American International Group (AIG) has “remained relatively stable” thanks in great measure to the more than $180 billion in taxpayer assistance the giant insurer has received since March 2008, according to a new government report on the Troubled Asset Relief Program.
The federal assistance also appears to be facilitating a more orderly restructuring of the company, according to the Government Accountability Office (GAO).
The Federal Reserve and Treasury have made more than $182 billion available to assist AIG since March 2008. As of Dec. 31, 2009, the outstanding balance of the assistance provided to AIG was $129.1 billion, about $8.4 billion more than the balance on Sept. 2, 2009.
GAO reported that, in general, the improvements in AIG’s condition in the second quarter of 2009 continued into the third and fourth quarters due largely to ongoing federal assistance.
The financial products unit, AIGFP, has continued to unwind its credit default swap positions. AIGFP also has shown progress in unwinding its Super Senior credit default swap portfolio but has made less progress in reducing the remaining multi-sector collateralized debt obligations (securities backed by a pool of bonds, loans, or other assets) portfolio.
AIG’s insurance operations are showing signs of recovery.
For the first time since the second quarter of 2008, additions to AIG life and retirement policyholder contract deposits have exceeded withdrawals.
AIG’s property/casualty companies also have shown improvements, according to GAO.
AIG is continuing to repay its debt to the federal government, but much of the progress reflects the numerous exchanges of debt that AIG owed the Federal Reserve Bank of New York Revolving Credit Facility (facility) with various issues of preferred equity. As a result of this shift from debt to equity, the authorized amount of the facility has decreased and the amount of preferred equity interests held in AIG and various special purpose vehicles for the government has increased.
The report notes that the government’s exposure to AIG is increasingly tied to the future health of AIG, its restructuring efforts, and its ongoing performance, especially by the property/casualty units that it plans to retain.
“[T]he sustainability of any positive trends in AIG’s operations depends on how well it manages its business in this current economic environment,” the report said.
AIG’s insurers have maintained capital above regulatory minimums. The property/casualty companies and domestic life companies had adjusted capital of at least 400 percent and 600 percent, respectively, of risk-based capital at year-end 2007, 2008, and 2009. However, the domestic life companies were only able to maintain their capital ratios with federal assistance. In contrast, AIG’s domestic property/casualty companies have maintained levels of adjusted capital in excess of requirements with virtually no direct federal assistance.
For the property/casualty commercial companies, dollar volumes of premiums written trended downward throughout 2007 and 2008, but beginning with the first quarter in 2009, they appeared to be stabilizing, despite a continuing soft market.
AIG’s combined ratios in both commercial and foreign general property/casualty insurance businesses rose above 100 percent in the third quarter of 2009 for the first time since the fourth quarter of 2008 and continued to rise in the fourth quarter of 2009, indicating that claims and administrative costs were higher and rising faster than premium earned and thus their insurance underwriting was not profitable in these two most recent quarters.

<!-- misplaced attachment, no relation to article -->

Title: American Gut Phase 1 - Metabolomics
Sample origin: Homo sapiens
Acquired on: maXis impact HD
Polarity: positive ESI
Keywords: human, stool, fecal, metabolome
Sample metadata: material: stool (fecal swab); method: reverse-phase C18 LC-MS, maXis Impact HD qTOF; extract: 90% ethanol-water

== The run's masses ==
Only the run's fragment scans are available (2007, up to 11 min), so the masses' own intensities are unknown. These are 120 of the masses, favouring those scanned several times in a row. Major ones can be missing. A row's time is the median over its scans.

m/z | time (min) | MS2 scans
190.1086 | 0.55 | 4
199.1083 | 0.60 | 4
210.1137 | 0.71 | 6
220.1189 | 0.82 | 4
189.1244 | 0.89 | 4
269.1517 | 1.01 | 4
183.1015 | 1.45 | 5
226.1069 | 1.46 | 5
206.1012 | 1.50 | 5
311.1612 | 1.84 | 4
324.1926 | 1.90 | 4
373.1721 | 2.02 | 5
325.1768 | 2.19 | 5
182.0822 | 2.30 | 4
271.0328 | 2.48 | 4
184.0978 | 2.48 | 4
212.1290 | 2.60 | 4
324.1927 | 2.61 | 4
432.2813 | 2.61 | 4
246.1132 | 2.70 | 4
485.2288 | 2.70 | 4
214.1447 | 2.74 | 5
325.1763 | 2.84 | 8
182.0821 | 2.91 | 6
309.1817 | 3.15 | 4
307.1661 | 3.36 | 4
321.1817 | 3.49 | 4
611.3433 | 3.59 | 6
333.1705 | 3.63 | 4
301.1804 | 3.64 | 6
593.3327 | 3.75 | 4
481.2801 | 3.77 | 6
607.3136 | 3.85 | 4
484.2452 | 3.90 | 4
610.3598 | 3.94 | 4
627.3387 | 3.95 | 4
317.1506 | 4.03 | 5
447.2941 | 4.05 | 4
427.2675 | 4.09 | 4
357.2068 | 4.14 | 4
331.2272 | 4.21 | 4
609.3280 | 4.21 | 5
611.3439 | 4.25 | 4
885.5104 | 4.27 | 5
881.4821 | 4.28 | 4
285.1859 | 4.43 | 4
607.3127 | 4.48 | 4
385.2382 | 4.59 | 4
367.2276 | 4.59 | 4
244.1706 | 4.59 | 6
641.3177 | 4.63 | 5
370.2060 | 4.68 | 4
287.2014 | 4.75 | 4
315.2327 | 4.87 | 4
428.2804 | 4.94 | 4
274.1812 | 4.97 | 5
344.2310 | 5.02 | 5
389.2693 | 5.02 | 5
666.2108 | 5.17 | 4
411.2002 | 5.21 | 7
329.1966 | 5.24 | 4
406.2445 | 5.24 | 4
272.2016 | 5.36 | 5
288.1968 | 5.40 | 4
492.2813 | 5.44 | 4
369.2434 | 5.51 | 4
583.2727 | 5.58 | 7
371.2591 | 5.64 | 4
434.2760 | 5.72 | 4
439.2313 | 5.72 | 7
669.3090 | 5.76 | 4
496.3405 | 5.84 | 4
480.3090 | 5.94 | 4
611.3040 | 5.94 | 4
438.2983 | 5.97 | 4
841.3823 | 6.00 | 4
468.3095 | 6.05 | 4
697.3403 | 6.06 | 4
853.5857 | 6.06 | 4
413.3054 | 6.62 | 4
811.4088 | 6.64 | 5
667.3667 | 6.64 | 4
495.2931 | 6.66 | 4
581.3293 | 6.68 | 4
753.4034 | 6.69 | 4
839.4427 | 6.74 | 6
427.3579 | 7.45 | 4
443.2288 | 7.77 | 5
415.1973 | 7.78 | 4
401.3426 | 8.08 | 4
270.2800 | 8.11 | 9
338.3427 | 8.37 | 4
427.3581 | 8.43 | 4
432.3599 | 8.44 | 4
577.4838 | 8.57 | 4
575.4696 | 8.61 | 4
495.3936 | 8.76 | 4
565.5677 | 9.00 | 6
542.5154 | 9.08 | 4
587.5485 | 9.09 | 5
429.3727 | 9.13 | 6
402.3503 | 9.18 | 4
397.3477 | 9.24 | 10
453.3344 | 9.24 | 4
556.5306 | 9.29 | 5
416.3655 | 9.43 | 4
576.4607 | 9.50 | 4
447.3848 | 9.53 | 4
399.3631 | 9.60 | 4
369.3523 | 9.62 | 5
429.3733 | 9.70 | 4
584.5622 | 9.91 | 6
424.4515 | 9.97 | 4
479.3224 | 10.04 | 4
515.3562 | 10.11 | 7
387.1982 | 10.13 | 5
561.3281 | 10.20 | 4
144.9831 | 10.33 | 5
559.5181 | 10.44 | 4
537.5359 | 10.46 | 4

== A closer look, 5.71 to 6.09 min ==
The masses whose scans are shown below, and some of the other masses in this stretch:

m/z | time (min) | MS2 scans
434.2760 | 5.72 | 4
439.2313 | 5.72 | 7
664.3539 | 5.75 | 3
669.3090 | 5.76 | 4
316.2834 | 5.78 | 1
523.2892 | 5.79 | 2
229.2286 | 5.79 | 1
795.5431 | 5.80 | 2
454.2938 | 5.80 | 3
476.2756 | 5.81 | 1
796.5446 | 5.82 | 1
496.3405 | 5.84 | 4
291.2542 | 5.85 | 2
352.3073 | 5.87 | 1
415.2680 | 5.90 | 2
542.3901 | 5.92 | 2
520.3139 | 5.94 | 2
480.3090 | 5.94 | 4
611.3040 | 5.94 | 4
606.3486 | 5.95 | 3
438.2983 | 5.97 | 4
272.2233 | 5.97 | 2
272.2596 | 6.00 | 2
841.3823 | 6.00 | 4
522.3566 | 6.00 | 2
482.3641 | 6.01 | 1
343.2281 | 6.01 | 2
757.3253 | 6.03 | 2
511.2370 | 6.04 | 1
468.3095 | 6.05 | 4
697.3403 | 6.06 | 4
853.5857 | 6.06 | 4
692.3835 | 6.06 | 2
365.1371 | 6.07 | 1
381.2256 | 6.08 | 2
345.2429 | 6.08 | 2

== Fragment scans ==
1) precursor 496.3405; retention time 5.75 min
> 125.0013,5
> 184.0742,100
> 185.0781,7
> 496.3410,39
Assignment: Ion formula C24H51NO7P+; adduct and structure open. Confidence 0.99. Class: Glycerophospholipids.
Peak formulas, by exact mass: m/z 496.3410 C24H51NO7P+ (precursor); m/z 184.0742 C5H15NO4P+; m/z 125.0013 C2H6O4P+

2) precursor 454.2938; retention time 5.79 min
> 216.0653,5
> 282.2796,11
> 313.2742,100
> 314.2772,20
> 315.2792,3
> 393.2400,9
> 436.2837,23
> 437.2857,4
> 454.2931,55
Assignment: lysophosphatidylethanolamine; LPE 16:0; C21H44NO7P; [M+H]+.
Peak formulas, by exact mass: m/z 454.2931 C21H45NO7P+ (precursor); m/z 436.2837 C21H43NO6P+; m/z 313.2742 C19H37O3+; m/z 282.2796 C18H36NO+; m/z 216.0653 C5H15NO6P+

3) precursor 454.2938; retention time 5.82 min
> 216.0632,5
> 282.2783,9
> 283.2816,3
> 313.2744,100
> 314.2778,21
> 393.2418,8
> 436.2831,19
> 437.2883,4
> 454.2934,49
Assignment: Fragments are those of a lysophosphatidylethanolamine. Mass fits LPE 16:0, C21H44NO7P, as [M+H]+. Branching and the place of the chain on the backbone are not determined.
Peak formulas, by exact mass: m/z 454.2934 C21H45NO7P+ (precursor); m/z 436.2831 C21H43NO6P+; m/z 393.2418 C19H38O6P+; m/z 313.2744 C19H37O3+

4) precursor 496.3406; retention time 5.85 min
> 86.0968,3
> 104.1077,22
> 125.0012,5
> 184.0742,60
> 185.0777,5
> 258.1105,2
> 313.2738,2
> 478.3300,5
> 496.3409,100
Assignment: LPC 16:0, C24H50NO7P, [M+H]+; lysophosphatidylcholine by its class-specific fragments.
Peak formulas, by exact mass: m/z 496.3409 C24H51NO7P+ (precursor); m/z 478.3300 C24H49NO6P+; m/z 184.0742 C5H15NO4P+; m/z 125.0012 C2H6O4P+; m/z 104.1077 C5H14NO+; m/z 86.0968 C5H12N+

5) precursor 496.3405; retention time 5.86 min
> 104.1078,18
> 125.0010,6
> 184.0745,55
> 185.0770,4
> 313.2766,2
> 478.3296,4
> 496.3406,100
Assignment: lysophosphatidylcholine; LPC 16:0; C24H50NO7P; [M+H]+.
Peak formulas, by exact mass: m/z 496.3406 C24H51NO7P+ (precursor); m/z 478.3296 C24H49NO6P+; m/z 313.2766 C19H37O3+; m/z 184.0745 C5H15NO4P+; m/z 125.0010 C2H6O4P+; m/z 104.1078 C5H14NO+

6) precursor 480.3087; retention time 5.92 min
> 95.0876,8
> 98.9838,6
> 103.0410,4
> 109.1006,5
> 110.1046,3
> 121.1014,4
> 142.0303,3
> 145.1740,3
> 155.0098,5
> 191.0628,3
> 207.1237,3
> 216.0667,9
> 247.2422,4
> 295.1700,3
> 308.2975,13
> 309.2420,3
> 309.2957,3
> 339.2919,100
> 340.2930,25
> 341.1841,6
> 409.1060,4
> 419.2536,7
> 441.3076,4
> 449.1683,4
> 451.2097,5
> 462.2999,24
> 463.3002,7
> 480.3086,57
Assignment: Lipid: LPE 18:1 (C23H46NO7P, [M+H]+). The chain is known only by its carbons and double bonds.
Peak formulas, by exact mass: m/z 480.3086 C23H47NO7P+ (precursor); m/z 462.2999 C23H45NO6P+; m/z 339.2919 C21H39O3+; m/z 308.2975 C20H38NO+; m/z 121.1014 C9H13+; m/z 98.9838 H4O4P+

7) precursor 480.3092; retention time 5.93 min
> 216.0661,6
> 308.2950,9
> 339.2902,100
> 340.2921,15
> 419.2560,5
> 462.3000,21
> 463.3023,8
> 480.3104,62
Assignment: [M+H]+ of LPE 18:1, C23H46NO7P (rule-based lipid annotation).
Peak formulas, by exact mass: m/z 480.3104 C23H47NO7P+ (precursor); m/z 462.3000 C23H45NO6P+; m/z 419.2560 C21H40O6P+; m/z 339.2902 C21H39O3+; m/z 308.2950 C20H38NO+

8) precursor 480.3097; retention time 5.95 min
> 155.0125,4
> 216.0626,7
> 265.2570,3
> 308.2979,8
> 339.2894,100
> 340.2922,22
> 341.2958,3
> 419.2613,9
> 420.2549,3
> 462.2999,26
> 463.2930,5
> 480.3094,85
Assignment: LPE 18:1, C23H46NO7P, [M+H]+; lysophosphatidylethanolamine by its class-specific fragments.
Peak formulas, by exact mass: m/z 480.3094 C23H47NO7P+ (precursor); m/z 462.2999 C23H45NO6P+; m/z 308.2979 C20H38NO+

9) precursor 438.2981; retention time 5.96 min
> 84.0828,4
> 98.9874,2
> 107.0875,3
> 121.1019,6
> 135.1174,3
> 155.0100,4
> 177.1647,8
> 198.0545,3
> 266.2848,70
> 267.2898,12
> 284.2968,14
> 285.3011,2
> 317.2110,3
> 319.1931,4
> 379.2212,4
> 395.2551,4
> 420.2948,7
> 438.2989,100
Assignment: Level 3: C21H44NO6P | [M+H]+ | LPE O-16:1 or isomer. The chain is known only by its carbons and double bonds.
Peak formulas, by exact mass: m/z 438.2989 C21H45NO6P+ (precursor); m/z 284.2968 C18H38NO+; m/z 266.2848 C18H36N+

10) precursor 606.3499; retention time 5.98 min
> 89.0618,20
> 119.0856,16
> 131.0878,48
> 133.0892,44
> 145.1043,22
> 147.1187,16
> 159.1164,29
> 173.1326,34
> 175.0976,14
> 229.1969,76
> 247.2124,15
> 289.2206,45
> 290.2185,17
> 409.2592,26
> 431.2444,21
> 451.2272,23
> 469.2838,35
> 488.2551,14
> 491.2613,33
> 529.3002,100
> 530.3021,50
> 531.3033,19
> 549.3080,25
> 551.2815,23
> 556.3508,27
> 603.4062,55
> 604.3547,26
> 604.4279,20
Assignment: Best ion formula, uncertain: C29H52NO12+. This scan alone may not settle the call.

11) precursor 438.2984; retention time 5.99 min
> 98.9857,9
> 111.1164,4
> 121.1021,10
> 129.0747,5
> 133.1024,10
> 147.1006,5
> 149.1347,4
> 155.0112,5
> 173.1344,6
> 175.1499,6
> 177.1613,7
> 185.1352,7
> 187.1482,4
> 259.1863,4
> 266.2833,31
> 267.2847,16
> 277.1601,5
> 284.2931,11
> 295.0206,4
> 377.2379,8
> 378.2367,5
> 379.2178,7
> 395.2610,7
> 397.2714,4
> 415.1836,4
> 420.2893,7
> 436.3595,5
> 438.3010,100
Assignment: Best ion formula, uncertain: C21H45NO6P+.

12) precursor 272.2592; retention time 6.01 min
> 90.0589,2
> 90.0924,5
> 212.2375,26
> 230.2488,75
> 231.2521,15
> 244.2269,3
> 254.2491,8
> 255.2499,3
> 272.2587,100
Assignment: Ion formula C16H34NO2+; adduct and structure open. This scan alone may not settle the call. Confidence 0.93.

However, AIG’s property/casualty insurance segment was profitable in the third quarter of 2009 despite a combined ratio above 100 percent because positive investment returns more than offset underwriting losses.
The data cover only a 3-year period, but they suggest a pattern of loss and expense ratios rising in the latter part of calendar years 2007, 2008, and 2009 for both commercial and foreign general insurance. For commercial insurance the combined ratio spiked in the fourth quarter of 2008, largely due to an administrative charge to recognize permanent impairment of goodwill of previously acquired businesses. The higher combined ratio was also partly due to a higher loss ratio because of increased claims costs associated with Hurricane Ike and other major catastrophes in 2008. The combined ratio also rose in the fourth quarter of 2009, and this was largely due to increased claims costs related to a reserve strengthening charge.
Ratios for foreign general insurance also were higher in the first three quarters of 2009 than in the comparable quarters of 2008 and 2007. AIG officials said the foreign general loss ratio increased during 2009 primarily because of higher claims generally related to Directors and Officers insurance as well as professional liability insurance (Errors and Omissions coverage) for financial institutions at the time of the worldwide credit crisis, particularly in Europe. They also said that the foreign general expense ratio increased because AIG sold its Brazil operations, which resulted in decreased net premiums earned in 2008, more competitive pricing in the insurance markets in 2009, and higher levels of general operating expenses primarily related to remediation/audit of general insurance (Chartis, Inc.), pension costs, and post retirement liability.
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